This round-table will now take place on May 4th, 2022, 16:00 (EST). Please see the poster for how to join the meeting.
Tuesday, April 19, 2022 | By cdaigle
This round-table will now take place on May 4th, 2022, 16:00 (EST). Please see the poster for how to join the meeting.
Friday, April 08, 2022 | By mgoldsmith2
Please join the Posthumanism Research Institute for our upcoming event:
Posthumanism in Practice: A talk by Dr. Matthew Hayler,
University of Birmingham and Series Editor for Posthumanism in Practice (Bloomsbury)
April 21, 2022 3:00 pm – 4:30 pm (ET)
What might we mean by posthumanism? What kinds of practice are available? What does it mean to do posthumanism?
In this session, Dr. Hayler asks what it might mean to put posthumanist ideas into practice. Working with Professor Christine Daigle and Dr. Danielle Sands, Dr. Hayler has launched a new book series, Posthumanism in Practice, with Bloomsbury Academic and is excited to see how researchers interpret this idea. But there’s still a lot up for grabs – what might we mean by posthumanism? What kinds of practice are available? What does it mean to do posthumanism? In outlining his own approach, Dr. Hayler argues that posthumanism might not be a coherent philosophical stance, anymore than poststructuralism or postmodernism. Instead, like these broad moves in thought, the benefits and possibilities of posthumanism might be found in combinations of: i) outlining more nuanced thinking, ii) the defamiliarization of common sense, iii) identifying new ways of doing things, iv) bringing together insights from across disciplines that are doing related work, but not always with the same languages or frameworks. He will draw examples from a couple of recent publications on bioethics and the digital humanities in order to think about questions that might be raised for practical application, and also how some parallel discourses and disciplines might usefully be brought under a posthumanist umbrella.
Monday, March 14, 2022 | By mgoldsmith2
Please join the PRI as we welcome artists Tarndeep Pannu and Meghan Moe Beitkis for a live stream talked entitled Performing Resilience/ Experiences of Inequity. In the talk, Pannu and Moe Beitiks will use the recently published book Performing Resilience for Systemic Pain as a jumping-off point for discussing experiences of inequality in arts and performance, and their relationship to ecologies.
This live stream event will be held on April 5, 2022, at 1 pm (EST).
Please click on the link here to join: https://stream.lifesizecloud.com/extension/12627650/edf0a4e1-a920-44e8-8744-5dacc2c88b7c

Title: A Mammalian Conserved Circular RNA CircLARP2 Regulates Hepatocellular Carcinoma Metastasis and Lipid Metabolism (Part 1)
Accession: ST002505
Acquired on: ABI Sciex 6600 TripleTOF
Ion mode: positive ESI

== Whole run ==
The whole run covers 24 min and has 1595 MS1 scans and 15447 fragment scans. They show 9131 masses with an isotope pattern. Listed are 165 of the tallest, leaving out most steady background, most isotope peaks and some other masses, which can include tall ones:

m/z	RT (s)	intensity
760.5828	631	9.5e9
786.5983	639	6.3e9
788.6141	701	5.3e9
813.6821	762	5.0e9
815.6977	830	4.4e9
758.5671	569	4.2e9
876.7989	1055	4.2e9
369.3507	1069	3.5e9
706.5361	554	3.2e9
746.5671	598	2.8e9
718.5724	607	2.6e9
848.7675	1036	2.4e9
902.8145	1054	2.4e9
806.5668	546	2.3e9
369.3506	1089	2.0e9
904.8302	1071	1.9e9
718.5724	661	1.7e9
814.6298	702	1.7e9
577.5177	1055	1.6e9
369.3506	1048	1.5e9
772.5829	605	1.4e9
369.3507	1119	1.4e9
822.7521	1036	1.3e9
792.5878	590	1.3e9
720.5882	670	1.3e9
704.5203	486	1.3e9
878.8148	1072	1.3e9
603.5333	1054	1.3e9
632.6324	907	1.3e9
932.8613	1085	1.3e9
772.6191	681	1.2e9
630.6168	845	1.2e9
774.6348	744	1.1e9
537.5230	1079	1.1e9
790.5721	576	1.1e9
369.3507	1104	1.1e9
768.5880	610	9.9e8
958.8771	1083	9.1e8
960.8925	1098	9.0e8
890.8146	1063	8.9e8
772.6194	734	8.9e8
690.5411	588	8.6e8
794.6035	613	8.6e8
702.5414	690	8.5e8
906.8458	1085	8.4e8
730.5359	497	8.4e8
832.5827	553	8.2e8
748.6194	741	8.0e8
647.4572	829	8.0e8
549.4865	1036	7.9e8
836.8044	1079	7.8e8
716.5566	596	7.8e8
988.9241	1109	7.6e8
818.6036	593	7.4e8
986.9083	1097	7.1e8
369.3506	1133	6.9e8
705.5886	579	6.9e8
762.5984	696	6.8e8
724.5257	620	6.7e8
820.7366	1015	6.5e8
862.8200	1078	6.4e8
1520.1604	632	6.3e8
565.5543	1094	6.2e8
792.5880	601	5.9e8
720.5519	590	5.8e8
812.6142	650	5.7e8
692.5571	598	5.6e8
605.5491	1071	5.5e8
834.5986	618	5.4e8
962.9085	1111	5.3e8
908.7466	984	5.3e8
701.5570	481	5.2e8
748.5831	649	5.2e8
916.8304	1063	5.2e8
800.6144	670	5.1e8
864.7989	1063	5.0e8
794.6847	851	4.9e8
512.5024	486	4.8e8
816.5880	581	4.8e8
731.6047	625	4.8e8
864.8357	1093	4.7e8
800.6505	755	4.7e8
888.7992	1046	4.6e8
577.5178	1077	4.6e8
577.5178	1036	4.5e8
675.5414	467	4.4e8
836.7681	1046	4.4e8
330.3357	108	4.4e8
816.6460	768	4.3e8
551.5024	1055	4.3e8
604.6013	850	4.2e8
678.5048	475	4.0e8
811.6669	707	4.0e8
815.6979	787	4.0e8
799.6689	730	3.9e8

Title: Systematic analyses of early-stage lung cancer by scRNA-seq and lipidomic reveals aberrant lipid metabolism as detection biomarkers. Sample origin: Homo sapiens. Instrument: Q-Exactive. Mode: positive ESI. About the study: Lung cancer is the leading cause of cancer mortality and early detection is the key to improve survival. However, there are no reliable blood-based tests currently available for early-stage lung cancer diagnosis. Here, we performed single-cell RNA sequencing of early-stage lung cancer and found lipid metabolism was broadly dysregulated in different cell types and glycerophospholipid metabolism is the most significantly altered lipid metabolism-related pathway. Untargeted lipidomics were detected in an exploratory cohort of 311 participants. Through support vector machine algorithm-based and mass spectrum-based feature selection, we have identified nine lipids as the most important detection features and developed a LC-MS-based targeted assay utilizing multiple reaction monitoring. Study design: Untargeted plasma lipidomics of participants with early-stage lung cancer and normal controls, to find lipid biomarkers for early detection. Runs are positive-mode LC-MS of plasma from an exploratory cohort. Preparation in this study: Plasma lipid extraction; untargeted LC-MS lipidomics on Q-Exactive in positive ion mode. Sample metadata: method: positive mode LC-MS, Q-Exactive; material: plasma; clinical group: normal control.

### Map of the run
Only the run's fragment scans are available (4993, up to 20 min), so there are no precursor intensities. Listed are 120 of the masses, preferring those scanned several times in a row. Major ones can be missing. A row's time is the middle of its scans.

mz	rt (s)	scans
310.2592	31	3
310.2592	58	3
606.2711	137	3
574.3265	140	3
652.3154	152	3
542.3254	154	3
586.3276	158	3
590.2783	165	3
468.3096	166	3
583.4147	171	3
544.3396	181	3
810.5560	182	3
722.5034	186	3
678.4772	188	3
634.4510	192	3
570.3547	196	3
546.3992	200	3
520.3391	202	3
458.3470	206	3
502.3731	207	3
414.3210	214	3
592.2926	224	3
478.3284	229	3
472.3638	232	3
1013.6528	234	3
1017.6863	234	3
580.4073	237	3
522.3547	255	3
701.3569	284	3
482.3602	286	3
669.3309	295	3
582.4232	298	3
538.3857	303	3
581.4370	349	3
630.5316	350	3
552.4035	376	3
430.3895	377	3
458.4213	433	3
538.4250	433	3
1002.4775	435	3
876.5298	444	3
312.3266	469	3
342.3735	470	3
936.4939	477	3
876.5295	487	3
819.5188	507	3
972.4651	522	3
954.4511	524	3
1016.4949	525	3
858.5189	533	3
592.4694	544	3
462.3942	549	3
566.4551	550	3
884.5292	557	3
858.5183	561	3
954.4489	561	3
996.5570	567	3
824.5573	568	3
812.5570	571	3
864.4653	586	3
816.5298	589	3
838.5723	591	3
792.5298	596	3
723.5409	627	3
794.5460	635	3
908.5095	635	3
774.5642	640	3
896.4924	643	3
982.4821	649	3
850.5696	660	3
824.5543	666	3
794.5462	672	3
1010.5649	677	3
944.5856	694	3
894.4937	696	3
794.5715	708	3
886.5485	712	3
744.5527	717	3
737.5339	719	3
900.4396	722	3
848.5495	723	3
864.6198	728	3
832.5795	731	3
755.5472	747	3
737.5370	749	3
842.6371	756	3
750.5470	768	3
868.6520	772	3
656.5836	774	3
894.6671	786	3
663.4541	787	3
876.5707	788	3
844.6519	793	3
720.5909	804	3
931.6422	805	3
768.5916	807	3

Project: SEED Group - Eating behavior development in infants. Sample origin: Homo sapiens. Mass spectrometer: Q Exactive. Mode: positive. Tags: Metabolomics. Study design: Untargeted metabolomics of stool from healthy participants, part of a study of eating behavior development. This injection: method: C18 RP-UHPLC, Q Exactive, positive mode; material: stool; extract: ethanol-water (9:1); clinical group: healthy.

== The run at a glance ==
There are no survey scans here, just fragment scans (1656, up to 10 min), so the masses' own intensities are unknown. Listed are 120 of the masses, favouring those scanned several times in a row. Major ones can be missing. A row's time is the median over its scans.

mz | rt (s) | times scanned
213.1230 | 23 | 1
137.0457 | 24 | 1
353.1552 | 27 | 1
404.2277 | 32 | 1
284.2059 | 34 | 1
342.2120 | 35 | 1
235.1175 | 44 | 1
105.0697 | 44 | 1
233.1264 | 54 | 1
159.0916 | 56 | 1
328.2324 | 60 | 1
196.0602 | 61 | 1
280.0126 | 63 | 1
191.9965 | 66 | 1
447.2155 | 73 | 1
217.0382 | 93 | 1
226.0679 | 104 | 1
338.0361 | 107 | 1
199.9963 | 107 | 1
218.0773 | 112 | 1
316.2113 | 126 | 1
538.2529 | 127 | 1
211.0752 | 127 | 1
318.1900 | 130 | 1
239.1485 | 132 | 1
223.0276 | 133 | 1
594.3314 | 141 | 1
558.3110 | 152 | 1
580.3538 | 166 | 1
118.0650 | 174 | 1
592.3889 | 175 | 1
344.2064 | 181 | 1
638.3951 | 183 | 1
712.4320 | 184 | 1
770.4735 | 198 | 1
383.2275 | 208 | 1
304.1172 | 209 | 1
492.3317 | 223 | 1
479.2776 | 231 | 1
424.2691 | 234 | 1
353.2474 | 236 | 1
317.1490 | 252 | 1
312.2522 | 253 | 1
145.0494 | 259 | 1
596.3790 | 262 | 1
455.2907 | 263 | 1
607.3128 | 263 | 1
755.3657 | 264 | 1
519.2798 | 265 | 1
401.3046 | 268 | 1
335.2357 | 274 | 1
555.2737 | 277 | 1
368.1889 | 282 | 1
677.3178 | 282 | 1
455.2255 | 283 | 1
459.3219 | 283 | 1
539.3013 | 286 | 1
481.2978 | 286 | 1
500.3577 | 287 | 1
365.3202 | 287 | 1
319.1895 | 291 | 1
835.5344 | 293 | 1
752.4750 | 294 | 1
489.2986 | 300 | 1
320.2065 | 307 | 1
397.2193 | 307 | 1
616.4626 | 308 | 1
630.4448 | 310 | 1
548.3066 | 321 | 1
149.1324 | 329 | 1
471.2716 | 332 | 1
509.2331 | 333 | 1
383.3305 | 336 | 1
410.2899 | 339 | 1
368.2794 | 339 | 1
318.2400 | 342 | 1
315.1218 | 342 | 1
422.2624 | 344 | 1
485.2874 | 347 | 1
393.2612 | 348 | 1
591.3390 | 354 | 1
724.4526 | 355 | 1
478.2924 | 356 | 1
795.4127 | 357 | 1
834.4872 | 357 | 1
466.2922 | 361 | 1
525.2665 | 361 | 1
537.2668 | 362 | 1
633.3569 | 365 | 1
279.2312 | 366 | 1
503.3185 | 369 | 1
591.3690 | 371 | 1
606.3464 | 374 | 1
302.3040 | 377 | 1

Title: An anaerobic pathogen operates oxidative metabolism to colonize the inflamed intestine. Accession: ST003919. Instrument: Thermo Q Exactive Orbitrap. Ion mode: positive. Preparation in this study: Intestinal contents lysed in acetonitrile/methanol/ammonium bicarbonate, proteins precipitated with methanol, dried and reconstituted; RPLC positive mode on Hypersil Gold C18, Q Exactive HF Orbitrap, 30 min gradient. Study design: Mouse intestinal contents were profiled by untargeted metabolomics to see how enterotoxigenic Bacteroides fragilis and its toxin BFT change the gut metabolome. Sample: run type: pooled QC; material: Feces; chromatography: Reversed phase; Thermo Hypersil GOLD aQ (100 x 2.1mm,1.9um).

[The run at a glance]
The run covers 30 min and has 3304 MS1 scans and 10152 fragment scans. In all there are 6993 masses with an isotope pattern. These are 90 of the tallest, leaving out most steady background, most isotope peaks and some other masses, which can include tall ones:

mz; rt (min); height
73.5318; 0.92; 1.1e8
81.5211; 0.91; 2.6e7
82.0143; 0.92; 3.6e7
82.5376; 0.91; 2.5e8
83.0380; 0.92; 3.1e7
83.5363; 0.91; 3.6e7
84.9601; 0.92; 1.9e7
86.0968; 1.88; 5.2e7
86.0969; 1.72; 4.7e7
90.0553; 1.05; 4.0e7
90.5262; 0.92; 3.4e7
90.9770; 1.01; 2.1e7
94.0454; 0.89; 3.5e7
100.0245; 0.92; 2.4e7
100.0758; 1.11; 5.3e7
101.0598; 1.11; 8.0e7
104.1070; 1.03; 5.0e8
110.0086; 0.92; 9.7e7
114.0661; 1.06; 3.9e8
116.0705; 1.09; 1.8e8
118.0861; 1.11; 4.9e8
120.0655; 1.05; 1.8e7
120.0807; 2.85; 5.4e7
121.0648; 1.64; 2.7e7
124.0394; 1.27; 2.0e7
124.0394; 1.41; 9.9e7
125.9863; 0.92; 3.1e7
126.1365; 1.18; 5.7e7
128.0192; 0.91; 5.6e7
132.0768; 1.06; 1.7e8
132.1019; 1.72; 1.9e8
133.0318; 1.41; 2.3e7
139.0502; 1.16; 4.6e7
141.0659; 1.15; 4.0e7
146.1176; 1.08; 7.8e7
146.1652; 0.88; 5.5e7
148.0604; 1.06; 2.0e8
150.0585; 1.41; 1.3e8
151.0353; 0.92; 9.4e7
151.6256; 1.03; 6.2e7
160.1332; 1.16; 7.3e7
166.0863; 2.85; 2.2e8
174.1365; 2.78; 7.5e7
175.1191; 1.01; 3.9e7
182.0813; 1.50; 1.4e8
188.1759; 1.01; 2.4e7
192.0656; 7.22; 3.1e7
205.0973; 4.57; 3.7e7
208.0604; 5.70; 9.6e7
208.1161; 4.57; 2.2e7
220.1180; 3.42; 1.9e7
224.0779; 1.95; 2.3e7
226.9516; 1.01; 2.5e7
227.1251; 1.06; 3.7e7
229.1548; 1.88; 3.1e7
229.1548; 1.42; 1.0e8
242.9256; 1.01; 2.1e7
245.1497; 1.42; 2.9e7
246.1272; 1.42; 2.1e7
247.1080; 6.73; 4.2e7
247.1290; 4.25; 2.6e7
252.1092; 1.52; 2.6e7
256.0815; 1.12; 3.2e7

Meghan Moe Beitiks is an artist working with associations and disassociations of culture/nature/structure. She analyzes perceptions of ecology through the lenses of site, history, emotions, and her own body in order to produce work that analyzes relationships with the non-human. She was a Fulbright Student Fellow, a recipient of the Claire Rosen and Samuel Edes Foundation Prize for Emerging Artists, a MacDowell Colony fellow, and an Artist-in-Residence at the Bemis Center for Contemporary Arts. She exhibited her work at the I-Park Environmental Art Biennale, Grace Exhibition Space in Brooklyn, Defibrillator Performance Art Gallery in Chicago, the Victoria and Albert Museum in London, the House of Artists in Moscow, and other locations in California, Chicago, Australia and the UK. She received her BA in Theater Arts from the University of California, Santa Cruz and her MFA in Performance Art from the School of the Art Institute of Chicago. See her website here: www.meghanmoebeitiks.com
Tarndeep Pannu is a graduate of Brock University’s Dramatic Arts program and has a minor in Political Science. She was heavily involved in her program through her roles as Student Representative for the Dramatic Arts Department, collaborator and performer in We Who Know Nothing About Hiawatha Are Proud to Present H…, and Assistant Director for 5 Women Wearing the Same Dress. After graduating from university, she was looking to combine her love for theatre into a career with a big social impact, creativity, and leadership. This pursuit led to Humber College, Canada’s leading training program for public relations and marketing professionals. She has interned at NKPR, leading to secured coverage in Seventeen Magazine, The Zoe Report, Dwell, and Holr Magazine, an internship with NATIONAL Public Relations where she was a part of the team spearheading the Pfizer vaccine campaign, Marketing Assistant and Project Manager at the Academy of Canadian Cinema and Television, and Programs Coordinator at the Canadian Film Centre. Most recently she has joined the marketing team at Factory Theatre and will be pursuing a Master’s degree in Critical Theory with a specialization in Race and Diaspora this coming fall.
Monday, March 14, 2022 | By cdaigle
The ‘Posthumanism: Cinema Philosophy Media’ Roundtable Series presents:
MORE THAN HUMAN: Posthumanism, Human-Technological Relations, and Bioethics
March 29, 2022 @ 7:00 P.M.
Biohacking, biomedical advancements, bioengineering, and transhumanist hopes, aspirations and fixations – How do technological advancements extend what it means to be human?
This roundtable discussion seeks to break down the barriers between different perspectives upon and methods of analysis of transhumanism, biohacking, and bioethics. From film studies, to a cultural studies lens on biohacking as a subculture, to the latest mind-body interface technologies, how we take up our relationships to and with technological advancements is central to how we understand what it means to be (or not to be) human.
Join an engaging roundtable with:
Tuesday, March 01, 2022 | By cdaigle
Dr. Myra Hird (Queen’s University) will be giving a talk on “Waste: a Tale of Two Problems” on March 21st, 2022, 11:00-12:00 ET. This talk is jointly hosted by the Environmental Sustainability Research Centre, the Sustainability, Science and Society program (SSAS) and the Posthumanism Research Institute (PRI) and will be live-streamed here.
Monday, February 07, 2022 | By cdaigle
The North American Cultural Diplomacy Initiative (NACDI) invites you to attend our virtual panel, Decentering the Nature-Culture Divide in Diplomacy, which carries forward the issues and debates that foregrounded our 2021 summit, Players: We Are All Practitioners. Hosted by NACDI in partnership with the Posthumanism Research Institute, our virtual event will be held on 16 February 2022 at 2:00 – 3:30 pm (ET), 1:00-2:30 pm (CT), and 11 am-12:30 am (PT).